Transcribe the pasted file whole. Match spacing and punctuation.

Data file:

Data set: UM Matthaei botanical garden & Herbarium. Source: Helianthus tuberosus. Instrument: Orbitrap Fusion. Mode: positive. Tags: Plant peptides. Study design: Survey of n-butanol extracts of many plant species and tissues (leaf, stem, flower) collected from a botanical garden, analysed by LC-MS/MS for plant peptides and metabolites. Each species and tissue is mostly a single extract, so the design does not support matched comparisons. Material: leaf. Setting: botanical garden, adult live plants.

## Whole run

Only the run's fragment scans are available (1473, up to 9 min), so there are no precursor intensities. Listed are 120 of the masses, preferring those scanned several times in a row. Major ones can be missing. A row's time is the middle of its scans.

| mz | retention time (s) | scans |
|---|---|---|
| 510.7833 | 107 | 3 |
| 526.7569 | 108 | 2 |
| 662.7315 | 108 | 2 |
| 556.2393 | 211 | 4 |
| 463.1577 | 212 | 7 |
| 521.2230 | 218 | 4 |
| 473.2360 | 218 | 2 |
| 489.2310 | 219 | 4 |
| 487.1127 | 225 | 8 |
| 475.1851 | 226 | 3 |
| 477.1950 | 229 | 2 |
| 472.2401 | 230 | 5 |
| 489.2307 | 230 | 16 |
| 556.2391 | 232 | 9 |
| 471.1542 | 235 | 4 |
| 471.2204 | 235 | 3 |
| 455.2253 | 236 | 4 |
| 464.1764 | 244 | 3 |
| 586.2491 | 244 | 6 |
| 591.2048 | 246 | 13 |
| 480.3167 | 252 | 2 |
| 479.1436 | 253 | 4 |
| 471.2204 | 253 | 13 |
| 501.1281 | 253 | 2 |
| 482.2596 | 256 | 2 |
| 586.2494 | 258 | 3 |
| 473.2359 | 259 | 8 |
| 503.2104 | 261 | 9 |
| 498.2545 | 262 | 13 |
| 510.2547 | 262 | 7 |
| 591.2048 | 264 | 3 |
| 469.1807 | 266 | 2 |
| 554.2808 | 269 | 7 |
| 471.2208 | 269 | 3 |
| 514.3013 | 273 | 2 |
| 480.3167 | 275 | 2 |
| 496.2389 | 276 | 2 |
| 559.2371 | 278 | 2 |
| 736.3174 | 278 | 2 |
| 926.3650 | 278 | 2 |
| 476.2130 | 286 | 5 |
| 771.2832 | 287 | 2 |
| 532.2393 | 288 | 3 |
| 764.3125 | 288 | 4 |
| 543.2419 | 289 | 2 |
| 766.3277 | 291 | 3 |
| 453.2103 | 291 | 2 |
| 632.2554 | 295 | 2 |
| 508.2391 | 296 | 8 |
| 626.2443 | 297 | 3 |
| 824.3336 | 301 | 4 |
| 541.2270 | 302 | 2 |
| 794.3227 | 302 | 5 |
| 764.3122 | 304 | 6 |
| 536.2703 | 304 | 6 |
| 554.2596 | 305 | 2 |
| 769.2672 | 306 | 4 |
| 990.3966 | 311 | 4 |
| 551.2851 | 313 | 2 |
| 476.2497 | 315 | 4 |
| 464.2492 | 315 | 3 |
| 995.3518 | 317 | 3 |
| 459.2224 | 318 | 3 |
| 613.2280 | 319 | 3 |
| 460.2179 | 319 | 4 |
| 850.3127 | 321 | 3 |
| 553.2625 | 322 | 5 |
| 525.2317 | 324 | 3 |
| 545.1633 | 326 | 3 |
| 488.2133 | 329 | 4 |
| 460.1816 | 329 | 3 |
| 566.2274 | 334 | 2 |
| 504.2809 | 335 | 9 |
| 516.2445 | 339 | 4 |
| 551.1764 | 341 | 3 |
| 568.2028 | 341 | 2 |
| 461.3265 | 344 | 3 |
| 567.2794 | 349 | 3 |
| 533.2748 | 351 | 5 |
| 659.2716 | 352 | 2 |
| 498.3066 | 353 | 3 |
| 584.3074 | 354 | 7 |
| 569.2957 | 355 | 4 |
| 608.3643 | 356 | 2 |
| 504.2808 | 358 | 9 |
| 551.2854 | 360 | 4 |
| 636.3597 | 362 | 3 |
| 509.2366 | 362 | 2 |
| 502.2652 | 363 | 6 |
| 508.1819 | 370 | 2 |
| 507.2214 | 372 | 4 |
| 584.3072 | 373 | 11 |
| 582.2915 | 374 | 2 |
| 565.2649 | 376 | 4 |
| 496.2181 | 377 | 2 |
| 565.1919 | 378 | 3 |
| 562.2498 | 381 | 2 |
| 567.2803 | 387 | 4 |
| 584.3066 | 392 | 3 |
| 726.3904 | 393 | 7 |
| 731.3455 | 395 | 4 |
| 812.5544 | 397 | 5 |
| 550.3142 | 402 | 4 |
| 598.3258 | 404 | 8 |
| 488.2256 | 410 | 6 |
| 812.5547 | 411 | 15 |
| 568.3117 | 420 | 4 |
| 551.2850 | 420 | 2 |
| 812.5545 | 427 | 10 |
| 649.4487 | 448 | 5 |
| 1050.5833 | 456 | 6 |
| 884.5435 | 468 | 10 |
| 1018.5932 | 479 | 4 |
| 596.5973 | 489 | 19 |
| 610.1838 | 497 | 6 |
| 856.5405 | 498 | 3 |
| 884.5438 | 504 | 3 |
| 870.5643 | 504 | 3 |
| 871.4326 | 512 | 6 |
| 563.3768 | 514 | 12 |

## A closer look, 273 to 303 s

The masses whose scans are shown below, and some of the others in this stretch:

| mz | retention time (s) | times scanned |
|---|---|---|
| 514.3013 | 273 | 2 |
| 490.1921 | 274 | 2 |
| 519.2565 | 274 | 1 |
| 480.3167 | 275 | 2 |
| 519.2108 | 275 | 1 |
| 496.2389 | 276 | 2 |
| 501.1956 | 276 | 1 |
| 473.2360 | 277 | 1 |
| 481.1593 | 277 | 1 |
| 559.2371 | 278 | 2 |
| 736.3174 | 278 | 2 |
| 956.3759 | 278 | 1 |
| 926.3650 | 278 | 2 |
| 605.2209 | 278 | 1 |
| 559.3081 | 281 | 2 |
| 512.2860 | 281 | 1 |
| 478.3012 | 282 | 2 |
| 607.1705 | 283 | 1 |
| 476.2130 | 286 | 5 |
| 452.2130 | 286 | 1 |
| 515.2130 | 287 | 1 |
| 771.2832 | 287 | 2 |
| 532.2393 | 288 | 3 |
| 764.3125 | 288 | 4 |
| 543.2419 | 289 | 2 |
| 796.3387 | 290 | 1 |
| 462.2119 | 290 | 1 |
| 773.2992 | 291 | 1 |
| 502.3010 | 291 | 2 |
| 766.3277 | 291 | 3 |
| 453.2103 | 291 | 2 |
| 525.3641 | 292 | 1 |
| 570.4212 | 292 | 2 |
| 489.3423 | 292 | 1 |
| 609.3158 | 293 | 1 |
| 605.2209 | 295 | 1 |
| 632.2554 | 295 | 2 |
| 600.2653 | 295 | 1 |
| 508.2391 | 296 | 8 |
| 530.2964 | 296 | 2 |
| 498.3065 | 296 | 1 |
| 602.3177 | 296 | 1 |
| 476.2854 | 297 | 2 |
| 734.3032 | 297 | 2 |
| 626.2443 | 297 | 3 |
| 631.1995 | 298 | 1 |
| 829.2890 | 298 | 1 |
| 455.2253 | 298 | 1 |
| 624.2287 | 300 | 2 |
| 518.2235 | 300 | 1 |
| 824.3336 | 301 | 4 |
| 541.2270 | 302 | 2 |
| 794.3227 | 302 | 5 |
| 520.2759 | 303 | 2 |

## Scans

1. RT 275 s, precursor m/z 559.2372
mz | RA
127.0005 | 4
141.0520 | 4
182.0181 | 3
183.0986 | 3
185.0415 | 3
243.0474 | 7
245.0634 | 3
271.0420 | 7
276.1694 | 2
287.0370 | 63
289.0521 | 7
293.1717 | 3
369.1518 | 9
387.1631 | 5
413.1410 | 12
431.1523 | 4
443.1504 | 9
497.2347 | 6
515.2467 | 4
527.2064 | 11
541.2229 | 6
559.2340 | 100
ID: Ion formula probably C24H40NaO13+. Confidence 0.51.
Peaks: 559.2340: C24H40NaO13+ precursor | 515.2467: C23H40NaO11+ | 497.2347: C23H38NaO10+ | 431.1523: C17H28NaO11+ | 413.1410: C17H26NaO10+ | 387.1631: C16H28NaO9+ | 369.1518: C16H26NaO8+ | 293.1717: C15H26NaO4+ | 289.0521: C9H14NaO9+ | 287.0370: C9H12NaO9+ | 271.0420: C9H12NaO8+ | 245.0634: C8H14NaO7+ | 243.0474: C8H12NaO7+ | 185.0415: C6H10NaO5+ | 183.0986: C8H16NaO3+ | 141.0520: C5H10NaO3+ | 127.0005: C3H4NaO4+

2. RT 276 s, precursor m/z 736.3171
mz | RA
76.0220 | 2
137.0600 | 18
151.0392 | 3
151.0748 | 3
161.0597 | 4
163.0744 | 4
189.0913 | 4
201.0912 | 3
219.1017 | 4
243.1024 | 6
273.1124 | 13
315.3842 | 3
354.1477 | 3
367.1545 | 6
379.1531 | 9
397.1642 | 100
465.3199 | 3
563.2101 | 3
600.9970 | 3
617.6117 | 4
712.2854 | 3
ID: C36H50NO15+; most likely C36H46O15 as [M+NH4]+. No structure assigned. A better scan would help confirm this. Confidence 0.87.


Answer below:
Data set: UM Matthaei botanical garden & Herbarium. Source: Helianthus tuberosus. Instrument: Orbitrap Fusion. Mode: positive. Tags: Plant peptides. Study design: Survey of n-butanol extracts of many plant species and tissues (leaf, stem, flower) collected from a botanical garden, analysed by LC-MS/MS for plant peptides and metabolites. Each species and tissue is mostly a single extract, so the design does not support matched comparisons. Material: leaf. Setting: botanical garden, adult live plants.

## Whole run

Only the run's fragment scans are available (1473, up to 9 min), so there are no precursor intensities. Listed are 120 of the masses, preferring those scanned several times in a row. Major ones can be missing. A row's time is the middle of its scans.

| mz | retention time (s) | scans |
|---|---|---|
| 510.7833 | 107 | 3 |
| 526.7569 | 108 | 2 |
| 662.7315 | 108 | 2 |
| 556.2393 | 211 | 4 |
| 463.1577 | 212 | 7 |
| 521.2230 | 218 | 4 |
| 473.2360 | 218 | 2 |
| 489.2310 | 219 | 4 |
| 487.1127 | 225 | 8 |
| 475.1851 | 226 | 3 |
| 477.1950 | 229 | 2 |
| 472.2401 | 230 | 5 |
| 489.2307 | 230 | 16 |
| 556.2391 | 232 | 9 |
| 471.1542 | 235 | 4 |
| 471.2204 | 235 | 3 |
| 455.2253 | 236 | 4 |
| 464.1764 | 244 | 3 |
| 586.2491 | 244 | 6 |
| 591.2048 | 246 | 13 |
| 480.3167 | 252 | 2 |
| 479.1436 | 253 | 4 |
| 471.2204 | 253 | 13 |
| 501.1281 | 253 | 2 |
| 482.2596 | 256 | 2 |
| 586.2494 | 258 | 3 |
| 473.2359 | 259 | 8 |
| 503.2104 | 261 | 9 |
| 498.2545 | 262 | 13 |
| 510.2547 | 262 | 7 |
| 591.2048 | 264 | 3 |
| 469.1807 | 266 | 2 |
| 554.2808 | 269 | 7 |
| 471.2208 | 269 | 3 |
| 514.3013 | 273 | 2 |
| 480.3167 | 275 | 2 |
| 496.2389 | 276 | 2 |
| 559.2371 | 278 | 2 |
| 736.3174 | 278 | 2 |
| 926.3650 | 278 | 2 |
| 476.2130 | 286 | 5 |
| 771.2832 | 287 | 2 |
| 532.2393 | 288 | 3 |
| 764.3125 | 288 | 4 |
| 543.2419 | 289 | 2 |
| 766.3277 | 291 | 3 |
| 453.2103 | 291 | 2 |
| 632.2554 | 295 | 2 |
| 508.2391 | 296 | 8 |
| 626.2443 | 297 | 3 |
| 824.3336 | 301 | 4 |
| 541.2270 | 302 | 2 |
| 794.3227 | 302 | 5 |
| 764.3122 | 304 | 6 |
| 536.2703 | 304 | 6 |
| 554.2596 | 305 | 2 |
| 769.2672 | 306 | 4 |
| 990.3966 | 311 | 4 |
| 551.2851 | 313 | 2 |
| 476.2497 | 315 | 4 |
| 464.2492 | 315 | 3 |
| 995.3518 | 317 | 3 |
| 459.2224 | 318 | 3 |
| 613.2280 | 319 | 3 |
| 460.2179 | 319 | 4 |
| 850.3127 | 321 | 3 |
| 553.2625 | 322 | 5 |
| 525.2317 | 324 | 3 |
| 545.1633 | 326 | 3 |
| 488.2133 | 329 | 4 |
| 460.1816 | 329 | 3 |
| 566.2274 | 334 | 2 |
| 504.2809 | 335 | 9 |
| 516.2445 | 339 | 4 |
| 551.1764 | 341 | 3 |
| 568.2028 | 341 | 2 |
| 461.3265 | 344 | 3 |
| 567.2794 | 349 | 3 |
| 533.2748 | 351 | 5 |
| 659.2716 | 352 | 2 |
| 498.3066 | 353 | 3 |
| 584.3074 | 354 | 7 |
| 569.2957 | 355 | 4 |
| 608.3643 | 356 | 2 |
| 504.2808 | 358 | 9 |
| 551.2854 | 360 | 4 |
| 636.3597 | 362 | 3 |
| 509.2366 | 362 | 2 |
| 502.2652 | 363 | 6 |
| 508.1819 | 370 | 2 |
| 507.2214 | 372 | 4 |
| 584.3072 | 373 | 11 |
| 582.2915 | 374 | 2 |
| 565.2649 | 376 | 4 |
| 496.2181 | 377 | 2 |
| 565.1919 | 378 | 3 |
| 562.2498 | 381 | 2 |
| 567.2803 | 387 | 4 |
| 584.3066 | 392 | 3 |
| 726.3904 | 393 | 7 |
| 731.3455 | 395 | 4 |
| 812.5544 | 397 | 5 |
| 550.3142 | 402 | 4 |
| 598.3258 | 404 | 8 |
| 488.2256 | 410 | 6 |
| 812.5547 | 411 | 15 |
| 568.3117 | 420 | 4 |
| 551.2850 | 420 | 2 |
| 812.5545 | 427 | 10 |
| 649.4487 | 448 | 5 |
| 1050.5833 | 456 | 6 |
| 884.5435 | 468 | 10 |
| 1018.5932 | 479 | 4 |
| 596.5973 | 489 | 19 |
| 610.1838 | 497 | 6 |
| 856.5405 | 498 | 3 |
| 884.5438 | 504 | 3 |
| 870.5643 | 504 | 3 |
| 871.4326 | 512 | 6 |
| 563.3768 | 514 | 12 |

## A closer look, 273 to 303 s

The masses whose scans are shown below, and some of the others in this stretch:

| mz | retention time (s) | times scanned |
|---|---|---|
| 514.3013 | 273 | 2 |
| 490.1921 | 274 | 2 |
| 519.2565 | 274 | 1 |
| 480.3167 | 275 | 2 |
| 519.2108 | 275 | 1 |
| 496.2389 | 276 | 2 |
| 501.1956 | 276 | 1 |
| 473.2360 | 277 | 1 |
| 481.1593 | 277 | 1 |
| 559.2371 | 278 | 2 |
| 736.3174 | 278 | 2 |
| 956.3759 | 278 | 1 |
| 926.3650 | 278 | 2 |
| 605.2209 | 278 | 1 |
| 559.3081 | 281 | 2 |
| 512.2860 | 281 | 1 |
| 478.3012 | 282 | 2 |
| 607.1705 | 283 | 1 |
| 476.2130 | 286 | 5 |
| 452.2130 | 286 | 1 |
| 515.2130 | 287 | 1 |
| 771.2832 | 287 | 2 |
| 532.2393 | 288 | 3 |
| 764.3125 | 288 | 4 |
| 543.2419 | 289 | 2 |
| 796.3387 | 290 | 1 |
| 462.2119 | 290 | 1 |
| 773.2992 | 291 | 1 |
| 502.3010 | 291 | 2 |
| 766.3277 | 291 | 3 |
| 453.2103 | 291 | 2 |
| 525.3641 | 292 | 1 |
| 570.4212 | 292 | 2 |
| 489.3423 | 292 | 1 |
| 609.3158 | 293 | 1 |
| 605.2209 | 295 | 1 |
| 632.2554 | 295 | 2 |
| 600.2653 | 295 | 1 |
| 508.2391 | 296 | 8 |
| 530.2964 | 296 | 2 |
| 498.3065 | 296 | 1 |
| 602.3177 | 296 | 1 |
| 476.2854 | 297 | 2 |
| 734.3032 | 297 | 2 |
| 626.2443 | 297 | 3 |
| 631.1995 | 298 | 1 |
| 829.2890 | 298 | 1 |
| 455.2253 | 298 | 1 |
| 624.2287 | 300 | 2 |
| 518.2235 | 300 | 1 |
| 824.3336 | 301 | 4 |
| 541.2270 | 302 | 2 |
| 794.3227 | 302 | 5 |
| 520.2759 | 303 | 2 |

## Scans

1. RT 275 s, precursor m/z 559.2372
mz | RA
127.0005 | 4
141.0520 | 4
182.0181 | 3
183.0986 | 3
185.0415 | 3
243.0474 | 7
245.0634 | 3
271.0420 | 7
276.1694 | 2
287.0370 | 63
289.0521 | 7
293.1717 | 3
369.1518 | 9
387.1631 | 5
413.1410 | 12
431.1523 | 4
443.1504 | 9
497.2347 | 6
515.2467 | 4
527.2064 | 11
541.2229 | 6
559.2340 | 100
ID: Ion formula probably C24H40NaO13+. Confidence 0.51.
Peaks: 559.2340: C24H40NaO13+ precursor | 515.2467: C23H40NaO11+ | 497.2347: C23H38NaO10+ | 431.1523: C17H28NaO11+ | 413.1410: C17H26NaO10+ | 387.1631: C16H28NaO9+ | 369.1518: C16H26NaO8+ | 293.1717: C15H26NaO4+ | 289.0521: C9H14NaO9+ | 287.0370: C9H12NaO9+ | 271.0420: C9H12NaO8+ | 245.0634: C8H14NaO7+ | 243.0474: C8H12NaO7+ | 185.0415: C6H10NaO5+ | 183.0986: C8H16NaO3+ | 141.0520: C5H10NaO3+ | 127.0005: C3H4NaO4+

2. RT 276 s, precursor m/z 736.3171
mz | RA
76.0220 | 2
137.0600 | 18
151.0392 | 3
151.0748 | 3
161.0597 | 4
163.0744 | 4
189.0913 | 4
201.0912 | 3
219.1017 | 4
243.1024 | 6
273.1124 | 13
315.3842 | 3
354.1477 | 3
367.1545 | 6
379.1531 | 9
397.1642 | 100
465.3199 | 3
563.2101 | 3
600.9970 | 3
617.6117 | 4
712.2854 | 3
ID: C36H50NO15+; most likely C36H46O15 as [M+NH4]+. No structure assigned. A better scan would help confirm this. Confidence 0.87.